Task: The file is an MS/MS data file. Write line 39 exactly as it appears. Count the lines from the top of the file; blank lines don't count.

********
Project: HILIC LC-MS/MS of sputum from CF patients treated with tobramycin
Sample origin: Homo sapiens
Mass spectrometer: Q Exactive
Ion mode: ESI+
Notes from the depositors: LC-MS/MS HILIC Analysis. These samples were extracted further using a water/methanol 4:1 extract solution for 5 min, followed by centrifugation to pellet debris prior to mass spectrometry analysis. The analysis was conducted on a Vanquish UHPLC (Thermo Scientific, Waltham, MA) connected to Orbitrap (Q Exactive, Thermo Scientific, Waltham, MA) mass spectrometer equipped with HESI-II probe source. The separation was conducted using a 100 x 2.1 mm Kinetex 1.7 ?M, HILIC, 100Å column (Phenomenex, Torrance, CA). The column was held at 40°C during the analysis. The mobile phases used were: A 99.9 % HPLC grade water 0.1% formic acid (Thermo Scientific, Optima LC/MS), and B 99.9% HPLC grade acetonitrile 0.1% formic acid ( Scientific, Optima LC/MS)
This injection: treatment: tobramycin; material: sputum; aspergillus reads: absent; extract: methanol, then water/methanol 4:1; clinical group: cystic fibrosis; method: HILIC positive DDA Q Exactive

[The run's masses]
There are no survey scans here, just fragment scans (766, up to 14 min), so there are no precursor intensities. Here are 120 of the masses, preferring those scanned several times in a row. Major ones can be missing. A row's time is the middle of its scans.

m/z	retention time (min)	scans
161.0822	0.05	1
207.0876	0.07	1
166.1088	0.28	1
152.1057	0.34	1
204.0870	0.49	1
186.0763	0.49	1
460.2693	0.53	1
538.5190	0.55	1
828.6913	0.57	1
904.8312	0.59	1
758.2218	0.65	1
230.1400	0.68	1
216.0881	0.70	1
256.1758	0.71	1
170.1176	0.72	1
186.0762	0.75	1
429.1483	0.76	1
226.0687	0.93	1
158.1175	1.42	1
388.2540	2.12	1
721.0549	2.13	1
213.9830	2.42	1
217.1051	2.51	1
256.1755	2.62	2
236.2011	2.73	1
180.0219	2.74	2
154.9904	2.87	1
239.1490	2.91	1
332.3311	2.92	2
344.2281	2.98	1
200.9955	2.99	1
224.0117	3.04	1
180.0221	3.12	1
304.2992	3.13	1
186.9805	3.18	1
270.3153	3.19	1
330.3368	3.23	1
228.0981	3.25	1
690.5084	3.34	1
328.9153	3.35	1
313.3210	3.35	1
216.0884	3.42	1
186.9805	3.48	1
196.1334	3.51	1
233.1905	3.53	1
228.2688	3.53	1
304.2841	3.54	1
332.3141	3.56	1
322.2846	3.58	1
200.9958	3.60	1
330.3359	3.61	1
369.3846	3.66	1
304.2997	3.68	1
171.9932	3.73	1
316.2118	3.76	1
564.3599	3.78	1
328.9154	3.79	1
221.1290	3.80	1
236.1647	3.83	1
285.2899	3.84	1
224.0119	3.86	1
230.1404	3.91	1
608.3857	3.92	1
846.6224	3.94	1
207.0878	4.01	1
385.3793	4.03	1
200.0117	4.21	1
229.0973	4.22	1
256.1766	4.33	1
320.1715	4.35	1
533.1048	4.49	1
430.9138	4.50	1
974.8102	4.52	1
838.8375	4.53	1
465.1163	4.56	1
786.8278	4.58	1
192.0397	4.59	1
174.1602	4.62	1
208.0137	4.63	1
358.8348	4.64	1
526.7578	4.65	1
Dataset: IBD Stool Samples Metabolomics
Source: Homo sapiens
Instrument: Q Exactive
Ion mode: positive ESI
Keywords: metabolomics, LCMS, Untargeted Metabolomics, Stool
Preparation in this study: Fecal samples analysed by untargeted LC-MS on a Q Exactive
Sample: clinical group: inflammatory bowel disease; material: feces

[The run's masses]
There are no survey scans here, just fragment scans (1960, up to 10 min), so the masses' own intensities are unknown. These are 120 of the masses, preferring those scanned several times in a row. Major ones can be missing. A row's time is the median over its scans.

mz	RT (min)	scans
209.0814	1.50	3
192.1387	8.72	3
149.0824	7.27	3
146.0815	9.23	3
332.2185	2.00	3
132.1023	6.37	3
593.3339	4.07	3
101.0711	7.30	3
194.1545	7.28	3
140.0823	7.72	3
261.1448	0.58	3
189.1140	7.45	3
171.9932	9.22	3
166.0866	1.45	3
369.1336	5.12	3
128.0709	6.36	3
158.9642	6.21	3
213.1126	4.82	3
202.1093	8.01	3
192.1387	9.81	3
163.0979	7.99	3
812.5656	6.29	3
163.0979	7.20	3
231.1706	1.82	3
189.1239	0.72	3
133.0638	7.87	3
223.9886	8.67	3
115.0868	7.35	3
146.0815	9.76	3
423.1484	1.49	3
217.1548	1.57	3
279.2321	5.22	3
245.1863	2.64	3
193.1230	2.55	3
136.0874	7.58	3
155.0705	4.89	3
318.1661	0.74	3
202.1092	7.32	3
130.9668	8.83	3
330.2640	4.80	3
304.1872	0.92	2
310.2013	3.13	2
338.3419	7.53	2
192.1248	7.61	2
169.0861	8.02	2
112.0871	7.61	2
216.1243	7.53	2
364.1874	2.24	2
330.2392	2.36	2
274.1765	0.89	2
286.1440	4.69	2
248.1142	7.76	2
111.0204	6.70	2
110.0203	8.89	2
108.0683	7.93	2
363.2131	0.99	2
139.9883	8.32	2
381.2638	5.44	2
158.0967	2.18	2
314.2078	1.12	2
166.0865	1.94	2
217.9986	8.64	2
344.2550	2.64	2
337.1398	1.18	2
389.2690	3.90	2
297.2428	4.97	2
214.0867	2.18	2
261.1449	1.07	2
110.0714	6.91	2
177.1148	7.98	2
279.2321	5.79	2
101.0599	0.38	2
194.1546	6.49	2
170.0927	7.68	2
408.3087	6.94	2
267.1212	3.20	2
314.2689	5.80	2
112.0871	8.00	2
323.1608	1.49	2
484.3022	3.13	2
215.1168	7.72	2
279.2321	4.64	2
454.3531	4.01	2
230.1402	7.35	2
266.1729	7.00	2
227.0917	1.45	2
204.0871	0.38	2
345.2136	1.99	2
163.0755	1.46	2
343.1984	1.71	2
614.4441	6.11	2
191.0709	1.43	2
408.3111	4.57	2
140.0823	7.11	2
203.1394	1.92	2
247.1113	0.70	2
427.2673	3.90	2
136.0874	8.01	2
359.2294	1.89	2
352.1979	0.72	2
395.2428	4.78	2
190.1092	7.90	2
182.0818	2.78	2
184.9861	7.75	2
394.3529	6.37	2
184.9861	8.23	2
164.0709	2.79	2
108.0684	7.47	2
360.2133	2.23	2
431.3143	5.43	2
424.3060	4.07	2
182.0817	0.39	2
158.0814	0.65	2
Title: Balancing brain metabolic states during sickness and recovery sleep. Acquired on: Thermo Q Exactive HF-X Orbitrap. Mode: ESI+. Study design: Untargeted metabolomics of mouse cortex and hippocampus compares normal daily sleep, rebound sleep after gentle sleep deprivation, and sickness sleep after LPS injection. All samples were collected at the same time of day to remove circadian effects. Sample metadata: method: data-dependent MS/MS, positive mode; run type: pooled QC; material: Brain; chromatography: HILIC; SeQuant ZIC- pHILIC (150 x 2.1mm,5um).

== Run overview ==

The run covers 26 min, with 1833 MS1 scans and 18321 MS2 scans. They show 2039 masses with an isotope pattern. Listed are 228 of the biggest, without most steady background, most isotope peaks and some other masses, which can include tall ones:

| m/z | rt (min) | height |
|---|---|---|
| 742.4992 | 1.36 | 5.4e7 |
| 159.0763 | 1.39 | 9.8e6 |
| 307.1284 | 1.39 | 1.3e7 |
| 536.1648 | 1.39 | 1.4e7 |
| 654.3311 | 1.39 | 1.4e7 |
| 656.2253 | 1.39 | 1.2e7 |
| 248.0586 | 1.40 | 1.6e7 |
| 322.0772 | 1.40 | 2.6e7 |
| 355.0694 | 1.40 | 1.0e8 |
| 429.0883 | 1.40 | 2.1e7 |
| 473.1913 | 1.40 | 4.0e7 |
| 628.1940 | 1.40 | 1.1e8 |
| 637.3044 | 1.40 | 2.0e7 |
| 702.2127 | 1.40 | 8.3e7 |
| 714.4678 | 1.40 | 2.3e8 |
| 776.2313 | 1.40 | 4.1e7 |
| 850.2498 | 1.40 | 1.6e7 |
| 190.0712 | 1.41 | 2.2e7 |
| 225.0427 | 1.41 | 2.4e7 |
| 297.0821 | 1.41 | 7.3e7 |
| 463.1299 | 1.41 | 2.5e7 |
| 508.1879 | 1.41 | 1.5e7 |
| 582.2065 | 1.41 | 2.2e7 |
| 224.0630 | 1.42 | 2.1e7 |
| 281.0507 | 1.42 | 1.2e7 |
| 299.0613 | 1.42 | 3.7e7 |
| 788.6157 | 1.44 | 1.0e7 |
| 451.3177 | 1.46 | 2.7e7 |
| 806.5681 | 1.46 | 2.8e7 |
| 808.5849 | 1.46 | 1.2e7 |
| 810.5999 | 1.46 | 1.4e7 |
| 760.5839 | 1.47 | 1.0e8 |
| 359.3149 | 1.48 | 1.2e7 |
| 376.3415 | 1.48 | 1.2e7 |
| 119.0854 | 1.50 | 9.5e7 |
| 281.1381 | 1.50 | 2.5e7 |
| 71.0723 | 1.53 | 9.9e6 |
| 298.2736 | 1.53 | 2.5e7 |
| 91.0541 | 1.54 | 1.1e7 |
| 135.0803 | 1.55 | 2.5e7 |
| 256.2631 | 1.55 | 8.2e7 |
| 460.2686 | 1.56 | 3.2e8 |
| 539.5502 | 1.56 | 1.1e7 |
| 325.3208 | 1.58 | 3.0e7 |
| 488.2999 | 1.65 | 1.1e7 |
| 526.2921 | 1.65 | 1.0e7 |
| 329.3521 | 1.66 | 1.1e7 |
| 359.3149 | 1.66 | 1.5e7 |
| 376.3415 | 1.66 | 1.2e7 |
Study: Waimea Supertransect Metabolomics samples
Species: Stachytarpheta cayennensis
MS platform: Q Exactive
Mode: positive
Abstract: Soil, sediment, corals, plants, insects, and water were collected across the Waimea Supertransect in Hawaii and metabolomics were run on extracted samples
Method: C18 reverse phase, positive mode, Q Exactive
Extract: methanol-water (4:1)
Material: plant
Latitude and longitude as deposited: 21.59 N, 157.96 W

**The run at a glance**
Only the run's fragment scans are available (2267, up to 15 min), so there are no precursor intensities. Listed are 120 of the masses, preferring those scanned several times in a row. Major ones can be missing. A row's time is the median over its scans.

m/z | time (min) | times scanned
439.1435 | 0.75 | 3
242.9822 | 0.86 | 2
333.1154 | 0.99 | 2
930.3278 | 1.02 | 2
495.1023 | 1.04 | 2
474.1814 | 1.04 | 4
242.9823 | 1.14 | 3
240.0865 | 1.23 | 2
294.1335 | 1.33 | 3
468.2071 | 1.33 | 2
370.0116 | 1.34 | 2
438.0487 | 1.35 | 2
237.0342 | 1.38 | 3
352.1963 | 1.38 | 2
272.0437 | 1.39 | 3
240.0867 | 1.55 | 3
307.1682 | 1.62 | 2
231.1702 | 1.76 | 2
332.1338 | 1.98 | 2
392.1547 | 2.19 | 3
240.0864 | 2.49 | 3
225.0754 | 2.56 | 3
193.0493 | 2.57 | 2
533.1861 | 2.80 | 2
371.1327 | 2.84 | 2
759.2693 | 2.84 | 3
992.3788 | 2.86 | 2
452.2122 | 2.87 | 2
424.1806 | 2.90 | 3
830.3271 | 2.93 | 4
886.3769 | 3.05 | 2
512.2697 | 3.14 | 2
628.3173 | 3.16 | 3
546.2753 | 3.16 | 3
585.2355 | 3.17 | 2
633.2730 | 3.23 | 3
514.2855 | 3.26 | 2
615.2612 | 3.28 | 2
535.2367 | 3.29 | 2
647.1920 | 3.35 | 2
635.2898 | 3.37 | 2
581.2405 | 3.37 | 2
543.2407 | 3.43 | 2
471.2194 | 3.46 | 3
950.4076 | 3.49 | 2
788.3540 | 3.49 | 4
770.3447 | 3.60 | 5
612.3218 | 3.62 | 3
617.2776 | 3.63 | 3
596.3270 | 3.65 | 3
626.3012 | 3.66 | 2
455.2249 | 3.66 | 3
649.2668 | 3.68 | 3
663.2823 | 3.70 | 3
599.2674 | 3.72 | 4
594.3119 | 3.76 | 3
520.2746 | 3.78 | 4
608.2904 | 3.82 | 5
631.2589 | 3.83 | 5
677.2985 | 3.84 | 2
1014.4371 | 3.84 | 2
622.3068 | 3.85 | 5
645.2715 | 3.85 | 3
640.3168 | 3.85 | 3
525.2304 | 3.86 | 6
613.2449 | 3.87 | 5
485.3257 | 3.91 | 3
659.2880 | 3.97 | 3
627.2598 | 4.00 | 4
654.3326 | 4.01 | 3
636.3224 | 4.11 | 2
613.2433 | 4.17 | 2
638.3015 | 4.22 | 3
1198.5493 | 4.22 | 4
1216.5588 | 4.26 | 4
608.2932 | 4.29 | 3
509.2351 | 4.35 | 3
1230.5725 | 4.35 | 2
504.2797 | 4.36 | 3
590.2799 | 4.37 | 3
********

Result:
344.2281	2.98	1